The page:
The libertarians might find this disturbing as it looks like social conditioning to produce a conformist, compliant society. But to me, it's culture, refinement, and civilisation. 


Peter Pan said...

Pol Pot knew the answer to that one. Which is, the ends justify the means.

Andrew Anderson said...

all seem to be examples of corrosive individualism. kv

My bet is that the corrupt banking model will corrode China as it has corroded the West.

It might take a decade or two but the CCP will eventually succumb to a monster they thought they could control.

Peter Pan said...

If it weren't for bankers and people who refuse to wear masks, Earth would be a paradise.

S400 said...

Khmers was propped up by the U.S.
Even ten years after the knowledge of systematic mass murders the US supported them.Pol Pot and the Khmers only called themselves Communists when thy wanted support from China. They saw and called themselves revolutionary.

S400 said...

A land reform where everyone get equally good land (we all now that all land is equally good) and stack of dollars each week will solve everything.

Matt Franko said...

No no... if everybody didn’t think were “out of money!” THEN everybody would be sitting in circles singing kumbaya....

Andrew Anderson said...

If it weren't for bankers ... Peter Pan

Actually, the Bible permits usury (Deuteronomy 23:19-20) but only from foreigners - to subjugate them.

But what we have is government privileges for usurers so they can subjugate their own fellow citizens.

Is it any wonder then that we have so much needless division and injustice?

Peter Pan said...

This cannot be achieved through individual initiative, thus it requires a collective effort.

Peter Pan said...

This is not usury:

Andrew Anderson said...

The US is still a largely Christian nation so some hope of repentance per the Bible still exists.

As for "Year_Zero", there's a horrific example of mere human wisdom.

Kaivey said...

I do fear it will all go wrong, because when we look at history it isn't great. But I have my fingers crossed.

Peter Pan said...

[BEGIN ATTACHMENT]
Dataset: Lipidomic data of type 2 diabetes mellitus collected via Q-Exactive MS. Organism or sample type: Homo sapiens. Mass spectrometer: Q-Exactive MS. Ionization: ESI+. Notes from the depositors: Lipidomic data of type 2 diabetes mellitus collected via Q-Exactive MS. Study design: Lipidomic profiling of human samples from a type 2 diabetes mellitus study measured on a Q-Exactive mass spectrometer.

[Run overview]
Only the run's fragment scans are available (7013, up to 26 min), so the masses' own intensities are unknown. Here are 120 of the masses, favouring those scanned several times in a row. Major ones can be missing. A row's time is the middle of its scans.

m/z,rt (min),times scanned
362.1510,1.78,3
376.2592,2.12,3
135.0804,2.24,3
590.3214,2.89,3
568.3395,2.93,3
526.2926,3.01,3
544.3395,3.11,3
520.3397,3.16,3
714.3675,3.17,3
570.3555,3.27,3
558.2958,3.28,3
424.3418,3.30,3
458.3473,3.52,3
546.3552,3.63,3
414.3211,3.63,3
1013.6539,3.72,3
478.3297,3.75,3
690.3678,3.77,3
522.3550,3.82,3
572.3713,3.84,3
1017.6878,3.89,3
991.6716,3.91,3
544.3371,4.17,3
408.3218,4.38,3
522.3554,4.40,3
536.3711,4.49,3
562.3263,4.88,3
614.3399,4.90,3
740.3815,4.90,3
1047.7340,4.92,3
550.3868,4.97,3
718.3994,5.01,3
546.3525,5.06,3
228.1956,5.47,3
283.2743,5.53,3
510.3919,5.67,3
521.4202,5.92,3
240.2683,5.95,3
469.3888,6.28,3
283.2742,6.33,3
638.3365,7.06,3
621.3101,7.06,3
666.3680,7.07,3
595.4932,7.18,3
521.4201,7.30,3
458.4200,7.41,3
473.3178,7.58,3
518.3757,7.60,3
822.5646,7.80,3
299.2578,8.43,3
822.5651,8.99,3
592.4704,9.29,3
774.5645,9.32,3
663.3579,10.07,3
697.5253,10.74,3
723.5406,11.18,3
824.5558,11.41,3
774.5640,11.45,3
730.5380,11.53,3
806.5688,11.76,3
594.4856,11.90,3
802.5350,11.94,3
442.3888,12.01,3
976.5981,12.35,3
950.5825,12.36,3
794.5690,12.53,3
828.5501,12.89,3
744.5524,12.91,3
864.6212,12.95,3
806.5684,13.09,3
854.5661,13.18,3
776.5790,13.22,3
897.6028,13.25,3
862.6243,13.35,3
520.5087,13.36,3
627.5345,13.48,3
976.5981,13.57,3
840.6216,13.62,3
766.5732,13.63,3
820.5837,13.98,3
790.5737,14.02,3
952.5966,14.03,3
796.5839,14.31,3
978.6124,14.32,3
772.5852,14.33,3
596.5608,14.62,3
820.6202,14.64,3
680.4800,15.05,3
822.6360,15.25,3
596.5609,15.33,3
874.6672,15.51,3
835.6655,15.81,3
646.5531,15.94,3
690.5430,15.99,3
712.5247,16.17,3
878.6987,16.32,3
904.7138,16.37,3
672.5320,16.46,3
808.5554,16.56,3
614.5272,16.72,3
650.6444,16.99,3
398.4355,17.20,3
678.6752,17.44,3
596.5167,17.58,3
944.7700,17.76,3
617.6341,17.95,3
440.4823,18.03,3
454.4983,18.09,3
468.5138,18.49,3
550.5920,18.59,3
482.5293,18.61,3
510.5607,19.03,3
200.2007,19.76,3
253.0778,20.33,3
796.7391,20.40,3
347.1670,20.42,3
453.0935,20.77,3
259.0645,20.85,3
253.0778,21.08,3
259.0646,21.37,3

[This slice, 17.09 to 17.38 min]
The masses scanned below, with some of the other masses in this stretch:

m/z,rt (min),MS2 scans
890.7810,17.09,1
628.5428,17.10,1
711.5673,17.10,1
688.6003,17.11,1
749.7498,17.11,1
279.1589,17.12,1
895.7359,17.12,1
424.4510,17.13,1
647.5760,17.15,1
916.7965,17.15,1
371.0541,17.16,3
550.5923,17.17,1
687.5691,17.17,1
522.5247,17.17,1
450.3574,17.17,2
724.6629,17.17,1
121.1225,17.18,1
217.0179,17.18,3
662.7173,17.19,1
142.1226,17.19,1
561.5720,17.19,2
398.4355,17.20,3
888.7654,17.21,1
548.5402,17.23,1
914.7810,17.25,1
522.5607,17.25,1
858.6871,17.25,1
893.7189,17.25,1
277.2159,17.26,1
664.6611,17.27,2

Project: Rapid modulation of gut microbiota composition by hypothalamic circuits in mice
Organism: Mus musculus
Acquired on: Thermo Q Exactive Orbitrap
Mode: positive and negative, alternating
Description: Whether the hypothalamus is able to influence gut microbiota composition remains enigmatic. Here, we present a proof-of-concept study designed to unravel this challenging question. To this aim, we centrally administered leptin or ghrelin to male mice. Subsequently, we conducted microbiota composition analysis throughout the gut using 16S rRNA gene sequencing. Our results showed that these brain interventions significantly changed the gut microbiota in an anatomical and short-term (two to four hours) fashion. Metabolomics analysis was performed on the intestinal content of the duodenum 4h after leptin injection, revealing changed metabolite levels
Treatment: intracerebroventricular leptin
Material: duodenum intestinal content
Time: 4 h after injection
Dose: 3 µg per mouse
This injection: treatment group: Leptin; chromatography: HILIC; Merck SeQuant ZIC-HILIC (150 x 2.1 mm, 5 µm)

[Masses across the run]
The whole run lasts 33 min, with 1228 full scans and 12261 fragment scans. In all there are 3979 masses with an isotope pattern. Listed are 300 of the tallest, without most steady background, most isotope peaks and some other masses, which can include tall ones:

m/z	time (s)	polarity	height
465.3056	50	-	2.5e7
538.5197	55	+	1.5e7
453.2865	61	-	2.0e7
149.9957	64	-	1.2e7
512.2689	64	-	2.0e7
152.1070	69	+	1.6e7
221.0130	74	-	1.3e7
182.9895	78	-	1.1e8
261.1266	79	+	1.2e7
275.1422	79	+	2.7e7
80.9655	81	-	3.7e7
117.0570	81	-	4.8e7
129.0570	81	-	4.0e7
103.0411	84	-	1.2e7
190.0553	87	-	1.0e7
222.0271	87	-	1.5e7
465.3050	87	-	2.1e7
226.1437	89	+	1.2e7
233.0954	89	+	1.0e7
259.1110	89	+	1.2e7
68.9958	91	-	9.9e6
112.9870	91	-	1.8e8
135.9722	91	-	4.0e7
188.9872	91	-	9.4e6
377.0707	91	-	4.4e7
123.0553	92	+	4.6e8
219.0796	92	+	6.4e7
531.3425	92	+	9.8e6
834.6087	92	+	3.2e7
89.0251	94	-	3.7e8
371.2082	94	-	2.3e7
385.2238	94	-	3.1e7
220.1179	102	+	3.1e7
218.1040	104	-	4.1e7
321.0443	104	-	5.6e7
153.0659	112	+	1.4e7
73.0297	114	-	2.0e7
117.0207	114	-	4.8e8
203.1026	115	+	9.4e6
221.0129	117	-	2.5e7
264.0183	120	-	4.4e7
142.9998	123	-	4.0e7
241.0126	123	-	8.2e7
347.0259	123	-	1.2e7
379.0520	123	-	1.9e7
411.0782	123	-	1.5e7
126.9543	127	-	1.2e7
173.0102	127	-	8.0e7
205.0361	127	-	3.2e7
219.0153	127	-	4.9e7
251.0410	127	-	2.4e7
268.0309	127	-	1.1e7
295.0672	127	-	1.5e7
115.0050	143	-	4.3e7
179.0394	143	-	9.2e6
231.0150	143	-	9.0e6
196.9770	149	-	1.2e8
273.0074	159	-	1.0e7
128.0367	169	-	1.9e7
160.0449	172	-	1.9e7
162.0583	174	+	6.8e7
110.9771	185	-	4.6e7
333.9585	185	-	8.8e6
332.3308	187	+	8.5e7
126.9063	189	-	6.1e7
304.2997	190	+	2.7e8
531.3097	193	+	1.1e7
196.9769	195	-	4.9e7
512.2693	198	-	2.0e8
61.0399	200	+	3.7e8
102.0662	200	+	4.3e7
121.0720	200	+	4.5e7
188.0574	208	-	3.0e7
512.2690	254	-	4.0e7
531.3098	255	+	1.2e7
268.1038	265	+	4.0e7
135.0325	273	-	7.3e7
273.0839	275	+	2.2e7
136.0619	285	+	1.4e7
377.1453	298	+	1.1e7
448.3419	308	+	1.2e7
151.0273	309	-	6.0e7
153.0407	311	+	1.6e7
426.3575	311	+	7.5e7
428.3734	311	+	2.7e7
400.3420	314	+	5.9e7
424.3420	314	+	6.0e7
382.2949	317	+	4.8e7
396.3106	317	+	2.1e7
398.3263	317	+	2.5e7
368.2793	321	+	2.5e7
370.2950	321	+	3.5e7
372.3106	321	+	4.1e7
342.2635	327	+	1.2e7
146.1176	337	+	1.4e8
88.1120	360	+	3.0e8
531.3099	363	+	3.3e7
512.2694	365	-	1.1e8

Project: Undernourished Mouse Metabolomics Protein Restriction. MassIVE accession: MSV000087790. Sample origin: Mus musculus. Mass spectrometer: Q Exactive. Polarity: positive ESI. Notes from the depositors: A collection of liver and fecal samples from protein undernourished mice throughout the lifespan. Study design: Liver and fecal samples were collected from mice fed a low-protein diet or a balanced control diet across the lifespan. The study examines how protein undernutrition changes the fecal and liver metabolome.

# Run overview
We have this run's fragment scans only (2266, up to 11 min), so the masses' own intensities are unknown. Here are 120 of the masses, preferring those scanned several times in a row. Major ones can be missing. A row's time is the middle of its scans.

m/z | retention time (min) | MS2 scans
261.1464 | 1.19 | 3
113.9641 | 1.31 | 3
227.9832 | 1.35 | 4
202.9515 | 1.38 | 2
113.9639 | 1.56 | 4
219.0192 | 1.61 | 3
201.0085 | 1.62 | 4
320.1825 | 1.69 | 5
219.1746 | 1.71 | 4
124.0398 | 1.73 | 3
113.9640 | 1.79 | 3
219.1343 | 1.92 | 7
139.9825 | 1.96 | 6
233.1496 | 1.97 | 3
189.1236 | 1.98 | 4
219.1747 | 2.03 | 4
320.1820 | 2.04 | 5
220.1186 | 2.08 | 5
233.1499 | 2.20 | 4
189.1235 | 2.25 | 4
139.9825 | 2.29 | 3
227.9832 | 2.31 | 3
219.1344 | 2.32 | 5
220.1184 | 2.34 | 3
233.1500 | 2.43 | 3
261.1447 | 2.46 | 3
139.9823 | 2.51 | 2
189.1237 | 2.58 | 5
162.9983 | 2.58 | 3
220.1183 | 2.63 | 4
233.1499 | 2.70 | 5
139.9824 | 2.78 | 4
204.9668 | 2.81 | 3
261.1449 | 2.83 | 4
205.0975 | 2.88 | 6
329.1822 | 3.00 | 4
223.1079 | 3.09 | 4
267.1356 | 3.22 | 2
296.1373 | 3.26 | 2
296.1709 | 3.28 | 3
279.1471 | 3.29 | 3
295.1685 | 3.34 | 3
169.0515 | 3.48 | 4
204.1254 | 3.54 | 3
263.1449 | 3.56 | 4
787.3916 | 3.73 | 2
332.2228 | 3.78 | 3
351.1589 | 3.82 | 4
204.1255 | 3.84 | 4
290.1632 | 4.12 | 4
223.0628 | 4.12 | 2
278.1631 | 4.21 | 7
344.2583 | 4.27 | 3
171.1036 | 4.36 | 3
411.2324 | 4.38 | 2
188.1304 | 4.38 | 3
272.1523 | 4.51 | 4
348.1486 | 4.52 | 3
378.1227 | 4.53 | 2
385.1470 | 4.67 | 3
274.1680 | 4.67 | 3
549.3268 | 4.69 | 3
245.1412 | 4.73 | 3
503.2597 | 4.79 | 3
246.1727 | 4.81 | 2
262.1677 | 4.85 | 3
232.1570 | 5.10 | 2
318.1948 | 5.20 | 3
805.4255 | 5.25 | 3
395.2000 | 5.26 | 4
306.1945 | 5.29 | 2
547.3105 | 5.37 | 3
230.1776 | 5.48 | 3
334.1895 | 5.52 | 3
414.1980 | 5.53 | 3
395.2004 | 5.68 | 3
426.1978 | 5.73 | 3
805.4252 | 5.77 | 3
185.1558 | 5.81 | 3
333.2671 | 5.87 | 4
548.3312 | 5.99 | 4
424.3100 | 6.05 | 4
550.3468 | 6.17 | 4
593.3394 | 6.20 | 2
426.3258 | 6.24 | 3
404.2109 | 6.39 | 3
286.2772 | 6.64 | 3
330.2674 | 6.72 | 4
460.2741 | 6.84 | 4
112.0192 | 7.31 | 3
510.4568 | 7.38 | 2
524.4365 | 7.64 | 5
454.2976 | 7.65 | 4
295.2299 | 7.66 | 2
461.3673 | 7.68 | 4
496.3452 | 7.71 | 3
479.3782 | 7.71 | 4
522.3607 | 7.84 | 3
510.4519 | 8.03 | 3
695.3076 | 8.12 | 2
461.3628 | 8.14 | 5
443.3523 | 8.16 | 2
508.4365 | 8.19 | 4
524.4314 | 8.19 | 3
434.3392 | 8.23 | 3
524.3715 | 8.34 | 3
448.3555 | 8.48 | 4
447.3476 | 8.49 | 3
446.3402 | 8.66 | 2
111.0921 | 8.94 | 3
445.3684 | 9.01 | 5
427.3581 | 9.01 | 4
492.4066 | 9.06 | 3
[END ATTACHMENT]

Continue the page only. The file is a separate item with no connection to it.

It will all go wrong, hopefully not in a neighbourhood near you.

Matt Franko said...

“ The Bible eventually became translated into English,”

I think it was German actually...

Today is actually Reformation Sunday...

“Money!” was involved:

“On 31 October 1517, Martin Luther wrote to Albrecht, Archbishop of Mainz and Magdeburg, protesting against the sale of indulgences. He enclosed in his letter a copy of his "Disputation of Martin Luther on the Power and Efficacy of Indulgences", which came to be known as the Ninety-five Theses.[2] Hans Hillerbrand writes that Luther had no intention of confronting the church, but saw his disputation as a scholarly objection to church practices, and the tone of the writing is accordingly "searching, rather than doctrinaire."[3] Hillerbrand writes that there is nevertheless an undercurrent of challenge in several of the theses, particularly in Thesis 86, which asks: "Why does the pope, whose wealth today is greater than the wealth of the richest Crassus, build the basilica of St. Peter with the money of poor believers rather than with his own money?"[3]“

“OUT OF MONEY!” caused the whole thing..,,

Peter Pan said...

Pope needs that money for bribing Saint Peter.

Andrew Anderson said...

Jizya has also been understood by some as a badge or state of humiliation of the non-Muslims in a Muslim state for not converting to Islam, ... from

What's humiliating about being taxed?

But what's really humiliating is having to borrow or at least it would be if not for government privileges for private credit creation which make "borrowing*" a near necessity for most people.

However, those who "borrow*" for the purpose of exploitation should be ashamed and concerned for their own future blessing or lack thereof.

*Actually, using what is, in essence due to government privilege for private credit creation, the PUBLIC'S (including the poor's) credit but for private gain.

Calgacus said...

The Bible eventually became translated into German, and then other languages, like English, so now every person could read the Bible, which led on to the Protestant reformation.

No, it was translated into (Middle) English first, much earlier than any other modern language. Wycliffe Bible. Some speculate that this helped foster the distinctive empiricist, Baconian, nominalist nullius in verba general stance of English thought, since anyone could read the Bible for themselves. Probably has some truth to it.